Bat Activity Surveys

When are Bat Activity Surveys Required?

Bat activity surveys may be required, particularly for larger sites or where there may be an impact upon habitat features likely to be of use to foraging or commuting bats. These impacts could occur as a result of the removal of trees, woodland or hedges or through the severing of habitat features such as hedgerows or lines of trees. Bat Activity Surveys may also be requested for single wind turbines, wind farms and new lighting as they may also impact upon foraging and commuting bats.

What is a Bat Activity Survey?

Bat activity surveys follow standard methods as described by the Northern Ireland Environment Agency (NIEA) and the Bat Conservation Trust (BCT) and include conducting a number of walked transects with a bat detector and the deployment of static bat detectors.

Walked transects are conducted during the bat active season (Apr-Sep inclusive) and cover the area within the site boundary plus up to 100m beyond, where safe and accessible. Transects include a number of timed listening points to provide a representative sample of bat activity within the area.

NIEA and BCT also have the following requirements for emergence/re-entry surveys:

  • All surveys must take place during the bat active season (Apr-Sep inclusive)
  • At least one survey must include a dusk and pre-dawn survey within one 24hr period
  • All surveys must be conducted during suitable weather conditions (not wet, windy or cold)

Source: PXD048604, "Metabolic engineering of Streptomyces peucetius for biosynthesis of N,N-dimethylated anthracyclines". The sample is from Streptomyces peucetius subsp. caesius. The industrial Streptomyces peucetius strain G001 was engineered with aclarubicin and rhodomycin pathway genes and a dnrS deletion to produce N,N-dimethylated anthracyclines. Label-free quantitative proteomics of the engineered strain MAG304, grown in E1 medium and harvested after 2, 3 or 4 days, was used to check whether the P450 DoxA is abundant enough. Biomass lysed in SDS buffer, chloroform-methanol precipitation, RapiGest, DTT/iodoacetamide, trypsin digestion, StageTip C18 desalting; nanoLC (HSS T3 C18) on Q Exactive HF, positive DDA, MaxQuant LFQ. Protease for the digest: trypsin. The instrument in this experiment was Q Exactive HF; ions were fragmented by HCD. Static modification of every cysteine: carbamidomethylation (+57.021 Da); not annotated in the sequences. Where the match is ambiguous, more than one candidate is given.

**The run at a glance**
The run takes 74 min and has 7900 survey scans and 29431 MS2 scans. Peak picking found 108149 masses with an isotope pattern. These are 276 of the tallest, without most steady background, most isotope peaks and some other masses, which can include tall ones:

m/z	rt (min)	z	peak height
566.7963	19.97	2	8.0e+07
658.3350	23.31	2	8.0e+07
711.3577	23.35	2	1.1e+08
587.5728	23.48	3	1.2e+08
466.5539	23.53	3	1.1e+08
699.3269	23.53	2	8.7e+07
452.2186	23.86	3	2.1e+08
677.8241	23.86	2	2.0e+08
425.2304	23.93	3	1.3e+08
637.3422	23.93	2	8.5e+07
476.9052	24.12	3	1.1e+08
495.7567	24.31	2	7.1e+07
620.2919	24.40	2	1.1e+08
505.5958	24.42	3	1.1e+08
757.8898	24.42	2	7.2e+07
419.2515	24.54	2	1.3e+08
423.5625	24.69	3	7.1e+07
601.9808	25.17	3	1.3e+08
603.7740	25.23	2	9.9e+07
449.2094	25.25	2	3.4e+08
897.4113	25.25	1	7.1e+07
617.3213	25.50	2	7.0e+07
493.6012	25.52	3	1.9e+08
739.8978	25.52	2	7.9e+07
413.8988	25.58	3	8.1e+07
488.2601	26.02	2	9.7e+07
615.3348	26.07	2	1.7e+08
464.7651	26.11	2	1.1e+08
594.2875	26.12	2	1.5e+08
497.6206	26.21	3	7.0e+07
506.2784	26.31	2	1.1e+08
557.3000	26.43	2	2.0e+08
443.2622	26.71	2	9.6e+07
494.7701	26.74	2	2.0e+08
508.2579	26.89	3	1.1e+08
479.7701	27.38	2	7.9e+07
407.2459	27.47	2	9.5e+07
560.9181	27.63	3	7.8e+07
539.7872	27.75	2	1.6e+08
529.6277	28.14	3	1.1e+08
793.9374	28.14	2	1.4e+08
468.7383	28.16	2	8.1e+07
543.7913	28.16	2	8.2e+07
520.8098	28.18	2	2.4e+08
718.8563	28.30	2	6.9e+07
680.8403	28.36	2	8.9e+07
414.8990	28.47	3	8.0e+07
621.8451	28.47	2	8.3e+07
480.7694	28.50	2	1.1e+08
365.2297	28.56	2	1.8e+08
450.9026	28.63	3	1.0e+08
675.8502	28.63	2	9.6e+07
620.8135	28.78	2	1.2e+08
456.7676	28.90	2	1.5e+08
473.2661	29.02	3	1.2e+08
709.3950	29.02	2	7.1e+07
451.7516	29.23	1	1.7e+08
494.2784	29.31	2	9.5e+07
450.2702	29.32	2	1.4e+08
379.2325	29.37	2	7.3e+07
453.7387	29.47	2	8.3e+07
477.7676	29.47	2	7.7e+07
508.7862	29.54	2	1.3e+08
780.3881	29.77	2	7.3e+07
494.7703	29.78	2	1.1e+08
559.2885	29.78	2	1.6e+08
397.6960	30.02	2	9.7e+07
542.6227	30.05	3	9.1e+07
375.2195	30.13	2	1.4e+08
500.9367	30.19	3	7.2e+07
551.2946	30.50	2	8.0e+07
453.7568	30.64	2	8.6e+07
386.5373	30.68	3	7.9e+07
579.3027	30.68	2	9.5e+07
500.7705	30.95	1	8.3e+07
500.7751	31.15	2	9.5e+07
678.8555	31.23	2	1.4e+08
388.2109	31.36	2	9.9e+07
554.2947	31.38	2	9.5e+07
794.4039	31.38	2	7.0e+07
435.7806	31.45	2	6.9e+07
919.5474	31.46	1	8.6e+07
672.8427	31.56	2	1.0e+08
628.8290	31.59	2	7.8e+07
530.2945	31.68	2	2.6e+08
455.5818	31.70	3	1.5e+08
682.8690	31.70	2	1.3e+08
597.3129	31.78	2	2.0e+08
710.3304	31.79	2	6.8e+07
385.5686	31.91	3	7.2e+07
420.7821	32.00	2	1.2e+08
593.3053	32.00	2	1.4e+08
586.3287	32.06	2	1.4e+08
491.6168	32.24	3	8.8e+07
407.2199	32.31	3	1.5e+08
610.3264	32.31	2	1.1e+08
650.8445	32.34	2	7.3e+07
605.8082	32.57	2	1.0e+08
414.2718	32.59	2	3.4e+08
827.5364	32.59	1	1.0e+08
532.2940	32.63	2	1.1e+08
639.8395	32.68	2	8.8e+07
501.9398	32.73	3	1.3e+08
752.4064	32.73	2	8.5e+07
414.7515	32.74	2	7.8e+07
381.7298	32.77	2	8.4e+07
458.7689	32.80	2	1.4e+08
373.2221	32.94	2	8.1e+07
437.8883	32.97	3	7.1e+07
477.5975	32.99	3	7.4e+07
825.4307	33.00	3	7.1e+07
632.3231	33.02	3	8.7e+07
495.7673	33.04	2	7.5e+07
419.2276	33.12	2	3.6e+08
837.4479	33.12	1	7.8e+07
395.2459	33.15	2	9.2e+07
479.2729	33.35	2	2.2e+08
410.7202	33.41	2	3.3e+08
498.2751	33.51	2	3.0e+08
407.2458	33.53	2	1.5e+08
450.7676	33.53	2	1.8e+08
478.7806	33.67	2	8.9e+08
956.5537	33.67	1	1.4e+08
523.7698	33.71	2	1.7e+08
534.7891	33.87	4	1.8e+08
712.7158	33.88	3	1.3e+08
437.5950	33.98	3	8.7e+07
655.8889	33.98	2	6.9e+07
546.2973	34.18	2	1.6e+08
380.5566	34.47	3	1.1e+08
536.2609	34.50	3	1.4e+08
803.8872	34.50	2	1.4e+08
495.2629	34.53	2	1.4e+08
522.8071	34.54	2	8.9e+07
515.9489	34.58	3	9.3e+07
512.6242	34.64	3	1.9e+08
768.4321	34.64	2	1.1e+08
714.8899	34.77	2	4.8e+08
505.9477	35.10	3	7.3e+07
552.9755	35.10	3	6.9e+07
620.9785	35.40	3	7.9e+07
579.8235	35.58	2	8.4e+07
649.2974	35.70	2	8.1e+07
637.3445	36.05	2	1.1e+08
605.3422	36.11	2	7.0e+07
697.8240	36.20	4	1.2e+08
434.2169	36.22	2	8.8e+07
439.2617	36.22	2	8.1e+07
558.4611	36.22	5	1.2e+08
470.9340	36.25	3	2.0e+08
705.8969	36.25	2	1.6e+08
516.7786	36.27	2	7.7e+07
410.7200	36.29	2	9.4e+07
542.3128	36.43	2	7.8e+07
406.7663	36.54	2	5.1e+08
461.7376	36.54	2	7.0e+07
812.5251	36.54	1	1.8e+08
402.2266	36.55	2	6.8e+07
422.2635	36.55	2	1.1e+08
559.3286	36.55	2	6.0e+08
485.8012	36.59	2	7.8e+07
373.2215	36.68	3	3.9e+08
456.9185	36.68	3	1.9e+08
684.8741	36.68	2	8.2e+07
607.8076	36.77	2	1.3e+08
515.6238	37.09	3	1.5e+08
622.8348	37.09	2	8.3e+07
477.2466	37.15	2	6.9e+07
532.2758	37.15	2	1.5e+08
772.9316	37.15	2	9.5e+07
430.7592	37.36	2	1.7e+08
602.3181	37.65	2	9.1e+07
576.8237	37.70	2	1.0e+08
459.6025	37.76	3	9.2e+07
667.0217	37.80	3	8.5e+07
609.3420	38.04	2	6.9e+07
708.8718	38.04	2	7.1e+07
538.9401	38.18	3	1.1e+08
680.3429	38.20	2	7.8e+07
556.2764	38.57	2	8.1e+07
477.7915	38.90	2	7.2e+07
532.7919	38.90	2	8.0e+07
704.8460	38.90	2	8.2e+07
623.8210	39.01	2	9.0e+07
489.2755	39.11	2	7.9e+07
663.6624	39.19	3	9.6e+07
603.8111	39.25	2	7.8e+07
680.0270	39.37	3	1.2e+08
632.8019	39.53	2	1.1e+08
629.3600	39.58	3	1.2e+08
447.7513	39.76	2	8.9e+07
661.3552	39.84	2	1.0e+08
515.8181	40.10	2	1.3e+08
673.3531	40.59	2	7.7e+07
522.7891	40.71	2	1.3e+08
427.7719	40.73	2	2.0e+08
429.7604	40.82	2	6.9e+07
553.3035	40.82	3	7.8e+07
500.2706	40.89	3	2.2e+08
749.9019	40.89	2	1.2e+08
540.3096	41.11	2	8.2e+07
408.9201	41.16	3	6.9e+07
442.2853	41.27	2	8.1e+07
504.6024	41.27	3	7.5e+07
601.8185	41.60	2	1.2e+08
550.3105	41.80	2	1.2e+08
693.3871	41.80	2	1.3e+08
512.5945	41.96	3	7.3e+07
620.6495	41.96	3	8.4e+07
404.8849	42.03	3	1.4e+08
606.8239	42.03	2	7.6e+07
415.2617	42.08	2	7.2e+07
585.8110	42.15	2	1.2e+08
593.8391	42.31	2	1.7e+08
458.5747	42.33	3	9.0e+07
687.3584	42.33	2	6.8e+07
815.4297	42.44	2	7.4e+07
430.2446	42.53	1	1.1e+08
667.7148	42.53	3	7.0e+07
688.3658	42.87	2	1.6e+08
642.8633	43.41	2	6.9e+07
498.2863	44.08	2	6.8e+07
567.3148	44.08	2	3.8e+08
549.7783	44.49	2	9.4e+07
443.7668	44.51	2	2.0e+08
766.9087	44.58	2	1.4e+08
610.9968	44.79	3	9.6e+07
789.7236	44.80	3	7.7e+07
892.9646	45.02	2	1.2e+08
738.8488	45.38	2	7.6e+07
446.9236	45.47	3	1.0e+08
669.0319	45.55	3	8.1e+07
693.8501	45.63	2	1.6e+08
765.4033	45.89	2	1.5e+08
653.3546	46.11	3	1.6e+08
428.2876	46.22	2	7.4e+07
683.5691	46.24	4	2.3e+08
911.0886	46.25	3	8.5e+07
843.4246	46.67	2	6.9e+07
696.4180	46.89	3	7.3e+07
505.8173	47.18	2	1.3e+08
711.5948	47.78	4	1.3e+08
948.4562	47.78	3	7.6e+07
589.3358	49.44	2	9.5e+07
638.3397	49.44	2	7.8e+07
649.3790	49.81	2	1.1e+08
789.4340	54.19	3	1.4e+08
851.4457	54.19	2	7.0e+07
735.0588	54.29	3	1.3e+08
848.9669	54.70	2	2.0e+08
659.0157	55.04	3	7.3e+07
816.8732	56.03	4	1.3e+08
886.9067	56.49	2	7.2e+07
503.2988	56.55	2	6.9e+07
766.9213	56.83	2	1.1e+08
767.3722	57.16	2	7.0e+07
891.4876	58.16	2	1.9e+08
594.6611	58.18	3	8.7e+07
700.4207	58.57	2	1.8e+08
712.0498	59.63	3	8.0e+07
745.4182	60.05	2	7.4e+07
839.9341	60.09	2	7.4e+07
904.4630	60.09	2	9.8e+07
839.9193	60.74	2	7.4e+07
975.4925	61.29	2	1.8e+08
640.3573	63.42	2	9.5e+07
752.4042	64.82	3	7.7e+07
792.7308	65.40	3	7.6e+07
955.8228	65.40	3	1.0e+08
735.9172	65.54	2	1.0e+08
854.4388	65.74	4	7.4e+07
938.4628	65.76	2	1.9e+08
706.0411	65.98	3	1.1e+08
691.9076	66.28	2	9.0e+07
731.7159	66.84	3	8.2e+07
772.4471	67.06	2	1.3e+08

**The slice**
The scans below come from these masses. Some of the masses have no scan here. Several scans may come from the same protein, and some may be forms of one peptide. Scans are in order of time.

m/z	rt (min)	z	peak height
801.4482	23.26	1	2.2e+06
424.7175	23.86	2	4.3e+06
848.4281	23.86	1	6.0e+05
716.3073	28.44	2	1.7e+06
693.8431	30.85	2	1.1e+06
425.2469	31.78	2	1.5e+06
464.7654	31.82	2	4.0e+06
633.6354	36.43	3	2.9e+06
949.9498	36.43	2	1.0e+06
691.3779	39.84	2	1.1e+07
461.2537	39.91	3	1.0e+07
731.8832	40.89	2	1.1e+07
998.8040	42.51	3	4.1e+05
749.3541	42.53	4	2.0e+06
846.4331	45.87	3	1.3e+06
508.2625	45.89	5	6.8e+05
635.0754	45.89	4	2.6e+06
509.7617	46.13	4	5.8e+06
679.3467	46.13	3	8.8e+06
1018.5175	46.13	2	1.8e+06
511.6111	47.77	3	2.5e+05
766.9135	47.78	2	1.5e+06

How much does a Bat Activity Survey cost?

The cost ultimately depends upon the number of survey visits required and the number of static bat detector locations required.

The number of survey visits stipulated in the BCT Guidelines relate to the overall quality of the bat foraging and commuting habitat on the site and in surrounding areas. Bat habitat quality is classified as low, moderate or high according to BCT Guidelines. The requirements for the minimum number of survey visits for each habitat quality class have been recently reviewed and updated (Collins, J. Ed, 2016) and are summarised below:

Low Bat Habitat Quality:

One survey visit per season (Spring, Summer, Autumn) plus one static detector location per transect. Static bat detector data to be collected on 5 consecutive nights per season (Spring, Summer, Autumn).

Cost: From £1,700*

Moderate Bat Habitat Quality:

One survey visit per month (April – September) plus two static detector locations per transect. Static bat detector data to be collected on 5 consecutive nights per month (April – September).

Cost: From £3,000*

High Bat Habitat Quality:

Two survey visits per month (April – September) plus three static detector locations per transect. Static bat detector data to be collected on 5 consecutive nights per month (April – September).

Cost: From £5,000*

*NOTE: The costs quoted above may vary for larger or more complex sites or for greater travelling distances. All quoted figures are exclusive of and are subject to VAT.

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What if foraging or commuting bats are found on site?

Once all required information has been gathered it is then possible to predict likely impacts as a result of the proposed works. Identified impacts should be avoided if possible (e.g. retaining a habitat feature rather than removing it).

However, if this is not possible it will be necessary to devise appropriate mitigation measures to minimise any unavoidable impacts. These mitigation measures may include reducing the area or length of habitat feature to be removed or incorporating a bat-friendly lighting design.

Where there are permanent, ongoing impacts identified (e.g. loss of a habitat feature) it will be necessary to provide appropriate compensation measures. These compensation measures may include the provision of a replacement habitat feature and enhancement of existing habitat features on site.